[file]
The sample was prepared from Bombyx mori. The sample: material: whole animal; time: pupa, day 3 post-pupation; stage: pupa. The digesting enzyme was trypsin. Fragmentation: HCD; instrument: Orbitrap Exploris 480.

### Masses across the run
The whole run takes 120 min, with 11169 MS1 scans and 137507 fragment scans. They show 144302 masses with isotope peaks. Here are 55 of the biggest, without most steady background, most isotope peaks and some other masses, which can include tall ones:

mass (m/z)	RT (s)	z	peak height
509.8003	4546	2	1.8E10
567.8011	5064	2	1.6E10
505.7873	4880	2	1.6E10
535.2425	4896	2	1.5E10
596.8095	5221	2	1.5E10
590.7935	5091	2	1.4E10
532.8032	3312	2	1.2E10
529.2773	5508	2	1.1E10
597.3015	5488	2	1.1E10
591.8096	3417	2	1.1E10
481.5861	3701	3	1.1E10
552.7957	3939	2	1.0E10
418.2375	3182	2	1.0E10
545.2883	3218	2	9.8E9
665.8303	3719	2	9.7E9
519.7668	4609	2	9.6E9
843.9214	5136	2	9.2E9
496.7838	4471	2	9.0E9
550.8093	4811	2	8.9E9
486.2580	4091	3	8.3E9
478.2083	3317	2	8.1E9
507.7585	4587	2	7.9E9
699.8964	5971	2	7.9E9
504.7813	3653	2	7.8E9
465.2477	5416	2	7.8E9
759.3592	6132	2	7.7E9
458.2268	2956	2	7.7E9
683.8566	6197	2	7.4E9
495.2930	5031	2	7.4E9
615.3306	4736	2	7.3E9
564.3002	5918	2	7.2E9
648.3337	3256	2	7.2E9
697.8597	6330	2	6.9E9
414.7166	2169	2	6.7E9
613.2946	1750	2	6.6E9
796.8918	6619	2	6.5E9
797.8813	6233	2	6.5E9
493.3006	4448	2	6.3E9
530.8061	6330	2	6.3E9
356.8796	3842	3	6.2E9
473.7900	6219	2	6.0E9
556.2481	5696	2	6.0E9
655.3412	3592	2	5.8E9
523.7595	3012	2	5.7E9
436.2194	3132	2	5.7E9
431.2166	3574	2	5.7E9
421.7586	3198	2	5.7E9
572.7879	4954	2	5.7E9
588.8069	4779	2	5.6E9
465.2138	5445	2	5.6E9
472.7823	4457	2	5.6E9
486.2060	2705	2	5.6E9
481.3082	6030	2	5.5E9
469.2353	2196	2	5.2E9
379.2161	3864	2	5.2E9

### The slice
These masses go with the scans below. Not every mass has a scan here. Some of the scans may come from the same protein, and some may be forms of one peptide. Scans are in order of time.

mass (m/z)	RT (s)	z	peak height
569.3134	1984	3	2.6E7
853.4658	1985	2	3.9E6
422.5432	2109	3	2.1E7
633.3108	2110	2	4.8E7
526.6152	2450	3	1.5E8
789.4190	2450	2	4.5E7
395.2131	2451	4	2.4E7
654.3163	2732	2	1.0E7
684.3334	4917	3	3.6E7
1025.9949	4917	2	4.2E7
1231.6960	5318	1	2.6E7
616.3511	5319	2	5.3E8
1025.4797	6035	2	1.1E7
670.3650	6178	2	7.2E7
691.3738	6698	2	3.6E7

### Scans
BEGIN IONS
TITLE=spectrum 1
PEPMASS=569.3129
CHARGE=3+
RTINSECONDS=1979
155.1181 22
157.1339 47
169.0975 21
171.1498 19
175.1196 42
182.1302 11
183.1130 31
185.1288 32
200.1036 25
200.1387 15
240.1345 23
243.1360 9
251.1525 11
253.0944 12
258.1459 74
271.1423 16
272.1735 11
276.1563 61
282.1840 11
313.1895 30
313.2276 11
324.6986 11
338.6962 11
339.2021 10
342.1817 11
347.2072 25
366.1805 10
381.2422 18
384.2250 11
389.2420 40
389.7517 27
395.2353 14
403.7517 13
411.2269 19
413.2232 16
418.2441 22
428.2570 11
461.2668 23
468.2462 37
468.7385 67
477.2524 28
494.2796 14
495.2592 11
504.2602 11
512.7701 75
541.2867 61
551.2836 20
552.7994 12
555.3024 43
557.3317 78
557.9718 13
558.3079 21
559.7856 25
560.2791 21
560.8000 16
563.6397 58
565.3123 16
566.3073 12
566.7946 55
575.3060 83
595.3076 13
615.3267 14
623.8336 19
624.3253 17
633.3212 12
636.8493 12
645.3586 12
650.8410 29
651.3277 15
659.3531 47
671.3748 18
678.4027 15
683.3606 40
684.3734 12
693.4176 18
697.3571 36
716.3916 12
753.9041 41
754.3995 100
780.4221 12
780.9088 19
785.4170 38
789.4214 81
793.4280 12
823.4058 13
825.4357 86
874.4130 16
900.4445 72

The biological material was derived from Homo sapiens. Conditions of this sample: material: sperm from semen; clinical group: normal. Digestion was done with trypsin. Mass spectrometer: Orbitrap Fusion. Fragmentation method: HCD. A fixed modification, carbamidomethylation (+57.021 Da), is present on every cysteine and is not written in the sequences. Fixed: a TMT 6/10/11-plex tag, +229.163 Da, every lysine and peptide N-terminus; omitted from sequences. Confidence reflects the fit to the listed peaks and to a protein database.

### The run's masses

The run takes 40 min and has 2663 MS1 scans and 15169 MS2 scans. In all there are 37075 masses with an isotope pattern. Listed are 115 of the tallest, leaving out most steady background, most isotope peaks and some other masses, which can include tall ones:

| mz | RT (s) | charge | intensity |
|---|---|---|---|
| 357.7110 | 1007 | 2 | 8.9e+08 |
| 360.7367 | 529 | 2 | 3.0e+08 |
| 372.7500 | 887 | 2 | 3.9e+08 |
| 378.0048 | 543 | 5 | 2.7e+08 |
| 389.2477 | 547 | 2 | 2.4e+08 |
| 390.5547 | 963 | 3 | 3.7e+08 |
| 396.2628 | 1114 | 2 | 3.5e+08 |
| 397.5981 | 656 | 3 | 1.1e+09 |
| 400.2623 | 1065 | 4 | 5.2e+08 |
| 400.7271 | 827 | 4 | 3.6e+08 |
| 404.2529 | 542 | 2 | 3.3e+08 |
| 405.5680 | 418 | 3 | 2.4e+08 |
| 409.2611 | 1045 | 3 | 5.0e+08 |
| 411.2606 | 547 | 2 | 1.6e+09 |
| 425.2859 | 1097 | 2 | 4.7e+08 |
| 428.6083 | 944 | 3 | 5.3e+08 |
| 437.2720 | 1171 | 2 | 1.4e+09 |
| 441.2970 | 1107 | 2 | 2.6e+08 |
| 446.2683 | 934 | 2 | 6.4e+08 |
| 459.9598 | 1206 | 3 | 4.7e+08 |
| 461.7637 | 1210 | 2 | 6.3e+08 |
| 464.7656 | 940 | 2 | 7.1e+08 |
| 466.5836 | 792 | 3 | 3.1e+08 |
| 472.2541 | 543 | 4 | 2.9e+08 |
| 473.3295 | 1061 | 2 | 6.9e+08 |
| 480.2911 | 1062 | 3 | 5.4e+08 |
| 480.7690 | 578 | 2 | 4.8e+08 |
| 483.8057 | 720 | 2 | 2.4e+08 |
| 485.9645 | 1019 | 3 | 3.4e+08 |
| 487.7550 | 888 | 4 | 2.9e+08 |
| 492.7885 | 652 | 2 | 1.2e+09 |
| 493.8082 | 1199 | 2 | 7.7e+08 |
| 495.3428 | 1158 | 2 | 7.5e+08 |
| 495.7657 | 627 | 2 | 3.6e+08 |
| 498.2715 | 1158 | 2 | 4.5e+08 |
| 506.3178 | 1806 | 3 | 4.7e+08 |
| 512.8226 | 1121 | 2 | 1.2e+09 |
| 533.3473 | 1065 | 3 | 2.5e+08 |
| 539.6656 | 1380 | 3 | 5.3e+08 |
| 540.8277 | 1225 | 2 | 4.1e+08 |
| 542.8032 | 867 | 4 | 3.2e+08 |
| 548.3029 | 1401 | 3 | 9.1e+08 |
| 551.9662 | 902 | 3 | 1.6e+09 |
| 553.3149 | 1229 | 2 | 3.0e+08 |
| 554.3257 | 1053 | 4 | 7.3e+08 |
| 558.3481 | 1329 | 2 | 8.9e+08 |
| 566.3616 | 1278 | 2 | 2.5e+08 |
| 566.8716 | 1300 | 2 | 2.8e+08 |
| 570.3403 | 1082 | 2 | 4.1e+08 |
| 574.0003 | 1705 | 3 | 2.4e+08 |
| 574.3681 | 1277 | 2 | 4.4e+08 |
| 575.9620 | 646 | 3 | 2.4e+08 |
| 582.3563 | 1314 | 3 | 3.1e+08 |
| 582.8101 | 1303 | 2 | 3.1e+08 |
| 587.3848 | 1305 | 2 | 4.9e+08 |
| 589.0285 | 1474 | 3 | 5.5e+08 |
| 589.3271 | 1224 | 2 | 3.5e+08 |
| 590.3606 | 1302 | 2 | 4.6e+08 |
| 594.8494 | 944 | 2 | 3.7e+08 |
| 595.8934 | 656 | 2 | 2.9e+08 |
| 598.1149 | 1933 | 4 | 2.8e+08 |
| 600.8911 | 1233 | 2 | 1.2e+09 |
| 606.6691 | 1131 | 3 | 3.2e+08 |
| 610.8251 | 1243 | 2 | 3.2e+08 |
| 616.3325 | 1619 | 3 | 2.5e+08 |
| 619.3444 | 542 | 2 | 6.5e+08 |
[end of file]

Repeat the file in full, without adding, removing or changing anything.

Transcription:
The sample was prepared from Bombyx mori. The sample: material: whole animal; time: pupa, day 3 post-pupation; stage: pupa. The digesting enzyme was trypsin. Fragmentation: HCD; instrument: Orbitrap Exploris 480.

### Masses across the run
The whole run takes 120 min, with 11169 MS1 scans and 137507 fragment scans. They show 144302 masses with isotope peaks. Here are 55 of the biggest, without most steady background, most isotope peaks and some other masses, which can include tall ones:

mass (m/z)	RT (s)	z	peak height
509.8003	4546	2	1.8E10
567.8011	5064	2	1.6E10
505.7873	4880	2	1.6E10
535.2425	4896	2	1.5E10
596.8095	5221	2	1.5E10
590.7935	5091	2	1.4E10
532.8032	3312	2	1.2E10
529.2773	5508	2	1.1E10
597.3015	5488	2	1.1E10
591.8096	3417	2	1.1E10
481.5861	3701	3	1.1E10
552.7957	3939	2	1.0E10
418.2375	3182	2	1.0E10
545.2883	3218	2	9.8E9
665.8303	3719	2	9.7E9
519.7668	4609	2	9.6E9
843.9214	5136	2	9.2E9
496.7838	4471	2	9.0E9
550.8093	4811	2	8.9E9
486.2580	4091	3	8.3E9
478.2083	3317	2	8.1E9
507.7585	4587	2	7.9E9
699.8964	5971	2	7.9E9
504.7813	3653	2	7.8E9
465.2477	5416	2	7.8E9
759.3592	6132	2	7.7E9
458.2268	2956	2	7.7E9
683.8566	6197	2	7.4E9
495.2930	5031	2	7.4E9
615.3306	4736	2	7.3E9
564.3002	5918	2	7.2E9
648.3337	3256	2	7.2E9
697.8597	6330	2	6.9E9
414.7166	2169	2	6.7E9
613.2946	1750	2	6.6E9
796.8918	6619	2	6.5E9
797.8813	6233	2	6.5E9
493.3006	4448	2	6.3E9
530.8061	6330	2	6.3E9
356.8796	3842	3	6.2E9
473.7900	6219	2	6.0E9
556.2481	5696	2	6.0E9
655.3412	3592	2	5.8E9
523.7595	3012	2	5.7E9
436.2194	3132	2	5.7E9
431.2166	3574	2	5.7E9
421.7586	3198	2	5.7E9
572.7879	4954	2	5.7E9
588.8069	4779	2	5.6E9
465.2138	5445	2	5.6E9
472.7823	4457	2	5.6E9
486.2060	2705	2	5.6E9
481.3082	6030	2	5.5E9
469.2353	2196	2	5.2E9
379.2161	3864	2	5.2E9

### The slice
These masses go with the scans below. Not every mass has a scan here. Some of the scans may come from the same protein, and some may be forms of one peptide. Scans are in order of time.

mass (m/z)	RT (s)	z	peak height
569.3134	1984	3	2.6E7
853.4658	1985	2	3.9E6
422.5432	2109	3	2.1E7
633.3108	2110	2	4.8E7
526.6152	2450	3	1.5E8
789.4190	2450	2	4.5E7
395.2131	2451	4	2.4E7
654.3163	2732	2	1.0E7
684.3334	4917	3	3.6E7
1025.9949	4917	2	4.2E7
1231.6960	5318	1	2.6E7
616.3511	5319	2	5.3E8
1025.4797	6035	2	1.1E7
670.3650	6178	2	7.2E7
691.3738	6698	2	3.6E7

### Scans
BEGIN IONS
TITLE=spectrum 1
PEPMASS=569.3129
CHARGE=3+
RTINSECONDS=1979
155.1181 22
157.1339 47
169.0975 21
171.1498 19
175.1196 42
182.1302 11
183.1130 31
185.1288 32
200.1036 25
200.1387 15
240.1345 23
243.1360 9
251.1525 11
253.0944 12
258.1459 74
271.1423 16
272.1735 11
276.1563 61
282.1840 11
313.1895 30
313.2276 11
324.6986 11
338.6962 11
339.2021 10
342.1817 11
347.2072 25
366.1805 10
381.2422 18
384.2250 11
389.2420 40
389.7517 27
395.2353 14
403.7517 13
411.2269 19
413.2232 16
418.2441 22
428.2570 11
461.2668 23
468.2462 37
468.7385 67
477.2524 28
494.2796 14
495.2592 11
504.2602 11
512.7701 75
541.2867 61
551.2836 20
552.7994 12
555.3024 43
557.3317 78
557.9718 13
558.3079 21
559.7856 25
560.2791 21
560.8000 16
563.6397 58
565.3123 16
566.3073 12
566.7946 55
575.3060 83
595.3076 13
615.3267 14
623.8336 19
624.3253 17
633.3212 12
636.8493 12
645.3586 12
650.8410 29
651.3277 15
659.3531 47
671.3748 18
678.4027 15
683.3606 40
684.3734 12
693.4176 18
697.3571 36
716.3916 12
753.9041 41
754.3995 100
780.4221 12
780.9088 19
785.4170 38
789.4214 81
793.4280 12
823.4058 13
825.4357 86
874.4130 16
900.4445 72

The biological material was derived from Homo sapiens. Conditions of this sample: material: sperm from semen; clinical group: normal. Digestion was done with trypsin. Mass spectrometer: Orbitrap Fusion. Fragmentation method: HCD. A fixed modification, carbamidomethylation (+57.021 Da), is present on every cysteine and is not written in the sequences. Fixed: a TMT 6/10/11-plex tag, +229.163 Da, every lysine and peptide N-terminus; omitted from sequences. Confidence reflects the fit to the listed peaks and to a protein database.

### The run's masses

The run takes 40 min and has 2663 MS1 scans and 15169 MS2 scans. In all there are 37075 masses with an isotope pattern. Listed are 115 of the tallest, leaving out most steady background, most isotope peaks and some other masses, which can include tall ones:

| mz | RT (s) | charge | intensity |
|---|---|---|---|
| 357.7110 | 1007 | 2 | 8.9e+08 |
| 360.7367 | 529 | 2 | 3.0e+08 |
| 372.7500 | 887 | 2 | 3.9e+08 |
| 378.0048 | 543 | 5 | 2.7e+08 |
| 389.2477 | 547 | 2 | 2.4e+08 |
| 390.5547 | 963 | 3 | 3.7e+08 |
| 396.2628 | 1114 | 2 | 3.5e+08 |
| 397.5981 | 656 | 3 | 1.1e+09 |
| 400.2623 | 1065 | 4 | 5.2e+08 |
| 400.7271 | 827 | 4 | 3.6e+08 |
| 404.2529 | 542 | 2 | 3.3e+08 |
| 405.5680 | 418 | 3 | 2.4e+08 |
| 409.2611 | 1045 | 3 | 5.0e+08 |
| 411.2606 | 547 | 2 | 1.6e+09 |
| 425.2859 | 1097 | 2 | 4.7e+08 |
| 428.6083 | 944 | 3 | 5.3e+08 |
| 437.2720 | 1171 | 2 | 1.4e+09 |
| 441.2970 | 1107 | 2 | 2.6e+08 |
| 446.2683 | 934 | 2 | 6.4e+08 |
| 459.9598 | 1206 | 3 | 4.7e+08 |
| 461.7637 | 1210 | 2 | 6.3e+08 |
| 464.7656 | 940 | 2 | 7.1e+08 |
| 466.5836 | 792 | 3 | 3.1e+08 |
| 472.2541 | 543 | 4 | 2.9e+08 |
| 473.3295 | 1061 | 2 | 6.9e+08 |
| 480.2911 | 1062 | 3 | 5.4e+08 |
| 480.7690 | 578 | 2 | 4.8e+08 |
| 483.8057 | 720 | 2 | 2.4e+08 |
| 485.9645 | 1019 | 3 | 3.4e+08 |
| 487.7550 | 888 | 4 | 2.9e+08 |
| 492.7885 | 652 | 2 | 1.2e+09 |
| 493.8082 | 1199 | 2 | 7.7e+08 |
| 495.3428 | 1158 | 2 | 7.5e+08 |
| 495.7657 | 627 | 2 | 3.6e+08 |
| 498.2715 | 1158 | 2 | 4.5e+08 |
| 506.3178 | 1806 | 3 | 4.7e+08 |
| 512.8226 | 1121 | 2 | 1.2e+09 |
| 533.3473 | 1065 | 3 | 2.5e+08 |
| 539.6656 | 1380 | 3 | 5.3e+08 |
| 540.8277 | 1225 | 2 | 4.1e+08 |
| 542.8032 | 867 | 4 | 3.2e+08 |
| 548.3029 | 1401 | 3 | 9.1e+08 |
| 551.9662 | 902 | 3 | 1.6e+09 |
| 553.3149 | 1229 | 2 | 3.0e+08 |
| 554.3257 | 1053 | 4 | 7.3e+08 |
| 558.3481 | 1329 | 2 | 8.9e+08 |
| 566.3616 | 1278 | 2 | 2.5e+08 |
| 566.8716 | 1300 | 2 | 2.8e+08 |
| 570.3403 | 1082 | 2 | 4.1e+08 |
| 574.0003 | 1705 | 3 | 2.4e+08 |
| 574.3681 | 1277 | 2 | 4.4e+08 |
| 575.9620 | 646 | 3 | 2.4e+08 |
| 582.3563 | 1314 | 3 | 3.1e+08 |
| 582.8101 | 1303 | 2 | 3.1e+08 |
| 587.3848 | 1305 | 2 | 4.9e+08 |
| 589.0285 | 1474 | 3 | 5.5e+08 |
| 589.3271 | 1224 | 2 | 3.5e+08 |
| 590.3606 | 1302 | 2 | 4.6e+08 |
| 594.8494 | 944 | 2 | 3.7e+08 |
| 595.8934 | 656 | 2 | 2.9e+08 |
| 598.1149 | 1933 | 4 | 2.8e+08 |
| 600.8911 | 1233 | 2 | 1.2e+09 |
| 606.6691 | 1131 | 3 | 3.2e+08 |
| 610.8251 | 1243 | 2 | 3.2e+08 |
| 616.3325 | 1619 | 3 | 2.5e+08 |
| 619.3444 | 542 | 2 | 6.5e+08 |